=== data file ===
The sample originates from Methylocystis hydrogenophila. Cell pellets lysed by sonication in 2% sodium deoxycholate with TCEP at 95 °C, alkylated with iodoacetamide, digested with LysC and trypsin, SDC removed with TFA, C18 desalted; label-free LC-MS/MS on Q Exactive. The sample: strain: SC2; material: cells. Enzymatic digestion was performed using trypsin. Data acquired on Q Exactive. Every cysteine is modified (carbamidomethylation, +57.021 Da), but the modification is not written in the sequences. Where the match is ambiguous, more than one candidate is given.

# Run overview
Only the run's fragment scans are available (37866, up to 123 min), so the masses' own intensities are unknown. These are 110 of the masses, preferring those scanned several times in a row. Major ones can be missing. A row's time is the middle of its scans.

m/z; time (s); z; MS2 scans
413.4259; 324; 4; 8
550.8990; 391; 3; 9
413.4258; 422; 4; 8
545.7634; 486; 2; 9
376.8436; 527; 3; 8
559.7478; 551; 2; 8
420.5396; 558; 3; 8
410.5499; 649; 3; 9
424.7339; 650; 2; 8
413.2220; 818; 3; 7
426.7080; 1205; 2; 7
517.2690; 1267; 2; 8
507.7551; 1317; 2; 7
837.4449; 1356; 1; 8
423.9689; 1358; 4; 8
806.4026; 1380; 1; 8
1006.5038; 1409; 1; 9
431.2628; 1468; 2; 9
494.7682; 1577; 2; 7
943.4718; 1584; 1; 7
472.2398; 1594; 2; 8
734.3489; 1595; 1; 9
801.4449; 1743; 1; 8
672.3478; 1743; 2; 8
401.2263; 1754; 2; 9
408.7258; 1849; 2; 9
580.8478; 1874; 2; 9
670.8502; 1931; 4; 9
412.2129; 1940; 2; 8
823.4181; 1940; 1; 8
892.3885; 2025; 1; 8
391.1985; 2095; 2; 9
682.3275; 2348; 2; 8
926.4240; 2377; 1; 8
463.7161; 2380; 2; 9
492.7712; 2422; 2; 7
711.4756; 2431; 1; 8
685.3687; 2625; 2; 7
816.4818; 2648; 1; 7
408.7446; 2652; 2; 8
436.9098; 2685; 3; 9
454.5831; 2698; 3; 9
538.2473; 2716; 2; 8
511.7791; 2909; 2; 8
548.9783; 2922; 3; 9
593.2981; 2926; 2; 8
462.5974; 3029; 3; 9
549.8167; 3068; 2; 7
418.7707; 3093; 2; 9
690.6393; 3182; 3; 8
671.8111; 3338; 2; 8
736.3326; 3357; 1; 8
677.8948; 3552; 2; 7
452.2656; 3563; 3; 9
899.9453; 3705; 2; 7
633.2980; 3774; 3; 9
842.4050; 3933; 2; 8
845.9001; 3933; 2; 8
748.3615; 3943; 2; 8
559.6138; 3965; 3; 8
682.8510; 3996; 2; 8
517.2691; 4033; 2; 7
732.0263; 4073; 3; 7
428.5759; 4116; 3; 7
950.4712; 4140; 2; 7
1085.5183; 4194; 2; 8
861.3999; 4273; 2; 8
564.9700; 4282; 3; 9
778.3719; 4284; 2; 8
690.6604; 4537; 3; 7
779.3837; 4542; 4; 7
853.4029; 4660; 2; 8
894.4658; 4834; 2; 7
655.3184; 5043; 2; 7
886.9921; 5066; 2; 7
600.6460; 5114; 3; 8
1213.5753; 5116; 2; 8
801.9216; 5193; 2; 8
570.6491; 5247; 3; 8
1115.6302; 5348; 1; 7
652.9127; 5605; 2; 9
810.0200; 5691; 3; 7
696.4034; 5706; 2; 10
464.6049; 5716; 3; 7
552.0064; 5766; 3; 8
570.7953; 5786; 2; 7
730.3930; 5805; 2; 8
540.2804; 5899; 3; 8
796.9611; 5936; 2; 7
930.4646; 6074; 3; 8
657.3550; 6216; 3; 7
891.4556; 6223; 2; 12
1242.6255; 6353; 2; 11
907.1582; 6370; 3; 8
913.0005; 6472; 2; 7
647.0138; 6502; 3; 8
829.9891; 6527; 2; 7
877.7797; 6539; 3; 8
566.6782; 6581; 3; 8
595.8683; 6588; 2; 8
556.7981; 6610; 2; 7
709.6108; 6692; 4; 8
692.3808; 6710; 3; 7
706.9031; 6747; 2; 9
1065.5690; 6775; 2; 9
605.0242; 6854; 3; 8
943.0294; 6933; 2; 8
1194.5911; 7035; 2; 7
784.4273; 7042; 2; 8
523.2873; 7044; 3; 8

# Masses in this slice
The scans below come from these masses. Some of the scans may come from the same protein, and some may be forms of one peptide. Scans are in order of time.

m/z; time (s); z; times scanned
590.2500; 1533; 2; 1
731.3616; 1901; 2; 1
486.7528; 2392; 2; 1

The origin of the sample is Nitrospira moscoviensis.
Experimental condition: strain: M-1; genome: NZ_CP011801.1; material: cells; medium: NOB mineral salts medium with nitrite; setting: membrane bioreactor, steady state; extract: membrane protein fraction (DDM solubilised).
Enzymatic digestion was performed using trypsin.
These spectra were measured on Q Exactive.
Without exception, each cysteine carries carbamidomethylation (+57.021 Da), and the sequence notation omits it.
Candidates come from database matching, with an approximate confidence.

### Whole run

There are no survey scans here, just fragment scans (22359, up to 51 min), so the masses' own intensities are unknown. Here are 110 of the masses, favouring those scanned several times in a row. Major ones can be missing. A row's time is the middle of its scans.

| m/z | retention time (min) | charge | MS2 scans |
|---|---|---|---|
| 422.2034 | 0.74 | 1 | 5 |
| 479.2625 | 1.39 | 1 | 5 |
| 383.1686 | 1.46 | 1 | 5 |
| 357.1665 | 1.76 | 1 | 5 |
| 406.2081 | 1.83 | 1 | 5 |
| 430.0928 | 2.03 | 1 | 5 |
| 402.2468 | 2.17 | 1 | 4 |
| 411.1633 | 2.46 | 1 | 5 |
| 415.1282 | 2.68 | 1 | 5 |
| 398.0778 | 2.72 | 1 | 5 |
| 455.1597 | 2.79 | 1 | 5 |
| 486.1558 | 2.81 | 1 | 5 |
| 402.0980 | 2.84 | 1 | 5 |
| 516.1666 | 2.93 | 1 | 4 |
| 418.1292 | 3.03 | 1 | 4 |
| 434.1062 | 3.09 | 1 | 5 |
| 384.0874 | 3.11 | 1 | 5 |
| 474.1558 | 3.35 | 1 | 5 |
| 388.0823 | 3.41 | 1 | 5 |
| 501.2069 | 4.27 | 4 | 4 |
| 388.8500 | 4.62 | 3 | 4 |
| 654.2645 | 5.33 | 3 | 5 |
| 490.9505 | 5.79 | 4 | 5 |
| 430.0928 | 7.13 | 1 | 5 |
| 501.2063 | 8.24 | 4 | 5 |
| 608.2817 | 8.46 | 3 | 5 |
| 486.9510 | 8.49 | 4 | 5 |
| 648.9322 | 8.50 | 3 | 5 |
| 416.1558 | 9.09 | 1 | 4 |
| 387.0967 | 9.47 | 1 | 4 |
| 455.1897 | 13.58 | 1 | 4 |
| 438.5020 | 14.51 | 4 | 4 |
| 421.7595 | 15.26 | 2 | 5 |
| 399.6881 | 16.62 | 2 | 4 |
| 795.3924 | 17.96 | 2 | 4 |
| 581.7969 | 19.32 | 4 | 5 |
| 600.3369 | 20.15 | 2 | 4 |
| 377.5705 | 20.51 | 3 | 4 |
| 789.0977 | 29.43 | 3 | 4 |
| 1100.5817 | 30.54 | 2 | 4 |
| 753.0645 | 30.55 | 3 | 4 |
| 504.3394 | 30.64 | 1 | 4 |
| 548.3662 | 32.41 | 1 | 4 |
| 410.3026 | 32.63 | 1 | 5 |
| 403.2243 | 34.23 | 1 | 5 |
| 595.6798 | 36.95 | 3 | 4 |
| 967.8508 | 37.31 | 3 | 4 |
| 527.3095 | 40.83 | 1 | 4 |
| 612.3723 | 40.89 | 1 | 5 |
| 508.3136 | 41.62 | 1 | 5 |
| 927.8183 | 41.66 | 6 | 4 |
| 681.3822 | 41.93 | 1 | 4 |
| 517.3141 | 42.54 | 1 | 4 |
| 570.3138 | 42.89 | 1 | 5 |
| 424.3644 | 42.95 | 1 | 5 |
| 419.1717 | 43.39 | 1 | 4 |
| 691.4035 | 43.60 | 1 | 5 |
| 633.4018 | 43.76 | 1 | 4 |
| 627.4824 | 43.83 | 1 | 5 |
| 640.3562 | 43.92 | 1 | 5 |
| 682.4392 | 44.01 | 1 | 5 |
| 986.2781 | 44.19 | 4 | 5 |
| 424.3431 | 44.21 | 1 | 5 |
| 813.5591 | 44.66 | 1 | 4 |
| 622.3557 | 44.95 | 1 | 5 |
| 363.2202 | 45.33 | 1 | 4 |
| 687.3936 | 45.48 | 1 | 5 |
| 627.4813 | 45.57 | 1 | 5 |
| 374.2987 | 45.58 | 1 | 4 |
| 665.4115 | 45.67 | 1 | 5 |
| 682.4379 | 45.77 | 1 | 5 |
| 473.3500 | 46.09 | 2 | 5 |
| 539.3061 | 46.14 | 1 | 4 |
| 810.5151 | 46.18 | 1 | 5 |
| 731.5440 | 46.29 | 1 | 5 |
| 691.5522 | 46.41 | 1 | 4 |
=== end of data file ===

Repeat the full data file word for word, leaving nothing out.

The sample originates from Methylocystis hydrogenophila. Cell pellets lysed by sonication in 2% sodium deoxycholate with TCEP at 95 °C, alkylated with iodoacetamide, digested with LysC and trypsin, SDC removed with TFA, C18 desalted; label-free LC-MS/MS on Q Exactive. The sample: strain: SC2; material: cells. Enzymatic digestion was performed using trypsin. Data acquired on Q Exactive. Every cysteine is modified (carbamidomethylation, +57.021 Da), but the modification is not written in the sequences. Where the match is ambiguous, more than one candidate is given.

# Run overview
Only the run's fragment scans are available (37866, up to 123 min), so the masses' own intensities are unknown. These are 110 of the masses, preferring those scanned several times in a row. Major ones can be missing. A row's time is the middle of its scans.

m/z; time (s); z; MS2 scans
413.4259; 324; 4; 8
550.8990; 391; 3; 9
413.4258; 422; 4; 8
545.7634; 486; 2; 9
376.8436; 527; 3; 8
559.7478; 551; 2; 8
420.5396; 558; 3; 8
410.5499; 649; 3; 9
424.7339; 650; 2; 8
413.2220; 818; 3; 7
426.7080; 1205; 2; 7
517.2690; 1267; 2; 8
507.7551; 1317; 2; 7
837.4449; 1356; 1; 8
423.9689; 1358; 4; 8
806.4026; 1380; 1; 8
1006.5038; 1409; 1; 9
431.2628; 1468; 2; 9
494.7682; 1577; 2; 7
943.4718; 1584; 1; 7
472.2398; 1594; 2; 8
734.3489; 1595; 1; 9
801.4449; 1743; 1; 8
672.3478; 1743; 2; 8
401.2263; 1754; 2; 9
408.7258; 1849; 2; 9
580.8478; 1874; 2; 9
670.8502; 1931; 4; 9
412.2129; 1940; 2; 8
823.4181; 1940; 1; 8
892.3885; 2025; 1; 8
391.1985; 2095; 2; 9
682.3275; 2348; 2; 8
926.4240; 2377; 1; 8
463.7161; 2380; 2; 9
492.7712; 2422; 2; 7
711.4756; 2431; 1; 8
685.3687; 2625; 2; 7
816.4818; 2648; 1; 7
408.7446; 2652; 2; 8
436.9098; 2685; 3; 9
454.5831; 2698; 3; 9
538.2473; 2716; 2; 8
511.7791; 2909; 2; 8
548.9783; 2922; 3; 9
593.2981; 2926; 2; 8
462.5974; 3029; 3; 9
549.8167; 3068; 2; 7
418.7707; 3093; 2; 9
690.6393; 3182; 3; 8
671.8111; 3338; 2; 8
736.3326; 3357; 1; 8
677.8948; 3552; 2; 7
452.2656; 3563; 3; 9
899.9453; 3705; 2; 7
633.2980; 3774; 3; 9
842.4050; 3933; 2; 8
845.9001; 3933; 2; 8
748.3615; 3943; 2; 8
559.6138; 3965; 3; 8
682.8510; 3996; 2; 8
517.2691; 4033; 2; 7
732.0263; 4073; 3; 7
428.5759; 4116; 3; 7
950.4712; 4140; 2; 7
1085.5183; 4194; 2; 8
861.3999; 4273; 2; 8
564.9700; 4282; 3; 9
778.3719; 4284; 2; 8
690.6604; 4537; 3; 7
779.3837; 4542; 4; 7
853.4029; 4660; 2; 8
894.4658; 4834; 2; 7
655.3184; 5043; 2; 7
886.9921; 5066; 2; 7
600.6460; 5114; 3; 8
1213.5753; 5116; 2; 8
801.9216; 5193; 2; 8
570.6491; 5247; 3; 8
1115.6302; 5348; 1; 7
652.9127; 5605; 2; 9
810.0200; 5691; 3; 7
696.4034; 5706; 2; 10
464.6049; 5716; 3; 7
552.0064; 5766; 3; 8
570.7953; 5786; 2; 7
730.3930; 5805; 2; 8
540.2804; 5899; 3; 8
796.9611; 5936; 2; 7
930.4646; 6074; 3; 8
657.3550; 6216; 3; 7
891.4556; 6223; 2; 12
1242.6255; 6353; 2; 11
907.1582; 6370; 3; 8
913.0005; 6472; 2; 7
647.0138; 6502; 3; 8
829.9891; 6527; 2; 7
877.7797; 6539; 3; 8
566.6782; 6581; 3; 8
595.8683; 6588; 2; 8
556.7981; 6610; 2; 7
709.6108; 6692; 4; 8
692.3808; 6710; 3; 7
706.9031; 6747; 2; 9
1065.5690; 6775; 2; 9
605.0242; 6854; 3; 8
943.0294; 6933; 2; 8
1194.5911; 7035; 2; 7
784.4273; 7042; 2; 8
523.2873; 7044; 3; 8

# Masses in this slice
The scans below come from these masses. Some of the scans may come from the same protein, and some may be forms of one peptide. Scans are in order of time.

m/z; time (s); z; times scanned
590.2500; 1533; 2; 1
731.3616; 1901; 2; 1
486.7528; 2392; 2; 1

The origin of the sample is Nitrospira moscoviensis.
Experimental condition: strain: M-1; genome: NZ_CP011801.1; material: cells; medium: NOB mineral salts medium with nitrite; setting: membrane bioreactor, steady state; extract: membrane protein fraction (DDM solubilised).
Enzymatic digestion was performed using trypsin.
These spectra were measured on Q Exactive.
Without exception, each cysteine carries carbamidomethylation (+57.021 Da), and the sequence notation omits it.
Candidates come from database matching, with an approximate confidence.

### Whole run

There are no survey scans here, just fragment scans (22359, up to 51 min), so the masses' own intensities are unknown. Here are 110 of the masses, favouring those scanned several times in a row. Major ones can be missing. A row's time is the middle of its scans.

| m/z | retention time (min) | charge | MS2 scans |
|---|---|---|---|
| 422.2034 | 0.74 | 1 | 5 |
| 479.2625 | 1.39 | 1 | 5 |
| 383.1686 | 1.46 | 1 | 5 |
| 357.1665 | 1.76 | 1 | 5 |
| 406.2081 | 1.83 | 1 | 5 |
| 430.0928 | 2.03 | 1 | 5 |
| 402.2468 | 2.17 | 1 | 4 |
| 411.1633 | 2.46 | 1 | 5 |
| 415.1282 | 2.68 | 1 | 5 |
| 398.0778 | 2.72 | 1 | 5 |
| 455.1597 | 2.79 | 1 | 5 |
| 486.1558 | 2.81 | 1 | 5 |
| 402.0980 | 2.84 | 1 | 5 |
| 516.1666 | 2.93 | 1 | 4 |
| 418.1292 | 3.03 | 1 | 4 |
| 434.1062 | 3.09 | 1 | 5 |
| 384.0874 | 3.11 | 1 | 5 |
| 474.1558 | 3.35 | 1 | 5 |
| 388.0823 | 3.41 | 1 | 5 |
| 501.2069 | 4.27 | 4 | 4 |
| 388.8500 | 4.62 | 3 | 4 |
| 654.2645 | 5.33 | 3 | 5 |
| 490.9505 | 5.79 | 4 | 5 |
| 430.0928 | 7.13 | 1 | 5 |
| 501.2063 | 8.24 | 4 | 5 |
| 608.2817 | 8.46 | 3 | 5 |
| 486.9510 | 8.49 | 4 | 5 |
| 648.9322 | 8.50 | 3 | 5 |
| 416.1558 | 9.09 | 1 | 4 |
| 387.0967 | 9.47 | 1 | 4 |
| 455.1897 | 13.58 | 1 | 4 |
| 438.5020 | 14.51 | 4 | 4 |
| 421.7595 | 15.26 | 2 | 5 |
| 399.6881 | 16.62 | 2 | 4 |
| 795.3924 | 17.96 | 2 | 4 |
| 581.7969 | 19.32 | 4 | 5 |
| 600.3369 | 20.15 | 2 | 4 |
| 377.5705 | 20.51 | 3 | 4 |
| 789.0977 | 29.43 | 3 | 4 |
| 1100.5817 | 30.54 | 2 | 4 |
| 753.0645 | 30.55 | 3 | 4 |
| 504.3394 | 30.64 | 1 | 4 |
| 548.3662 | 32.41 | 1 | 4 |
| 410.3026 | 32.63 | 1 | 5 |
| 403.2243 | 34.23 | 1 | 5 |
| 595.6798 | 36.95 | 3 | 4 |
| 967.8508 | 37.31 | 3 | 4 |
| 527.3095 | 40.83 | 1 | 4 |
| 612.3723 | 40.89 | 1 | 5 |
| 508.3136 | 41.62 | 1 | 5 |
| 927.8183 | 41.66 | 6 | 4 |
| 681.3822 | 41.93 | 1 | 4 |
| 517.3141 | 42.54 | 1 | 4 |
| 570.3138 | 42.89 | 1 | 5 |
| 424.3644 | 42.95 | 1 | 5 |
| 419.1717 | 43.39 | 1 | 4 |
| 691.4035 | 43.60 | 1 | 5 |
| 633.4018 | 43.76 | 1 | 4 |
| 627.4824 | 43.83 | 1 | 5 |
| 640.3562 | 43.92 | 1 | 5 |
| 682.4392 | 44.01 | 1 | 5 |
| 986.2781 | 44.19 | 4 | 5 |
| 424.3431 | 44.21 | 1 | 5 |
| 813.5591 | 44.66 | 1 | 4 |
| 622.3557 | 44.95 | 1 | 5 |
| 363.2202 | 45.33 | 1 | 4 |
| 687.3936 | 45.48 | 1 | 5 |
| 627.4813 | 45.57 | 1 | 5 |
| 374.2987 | 45.58 | 1 | 4 |
| 665.4115 | 45.67 | 1 | 5 |
| 682.4379 | 45.77 | 1 | 5 |
| 473.3500 | 46.09 | 2 | 5 |
| 539.3061 | 46.14 | 1 | 4 |
| 810.5151 | 46.18 | 1 | 5 |
| 731.5440 | 46.29 | 1 | 5 |
| 691.5522 | 46.41 | 1 | 4 |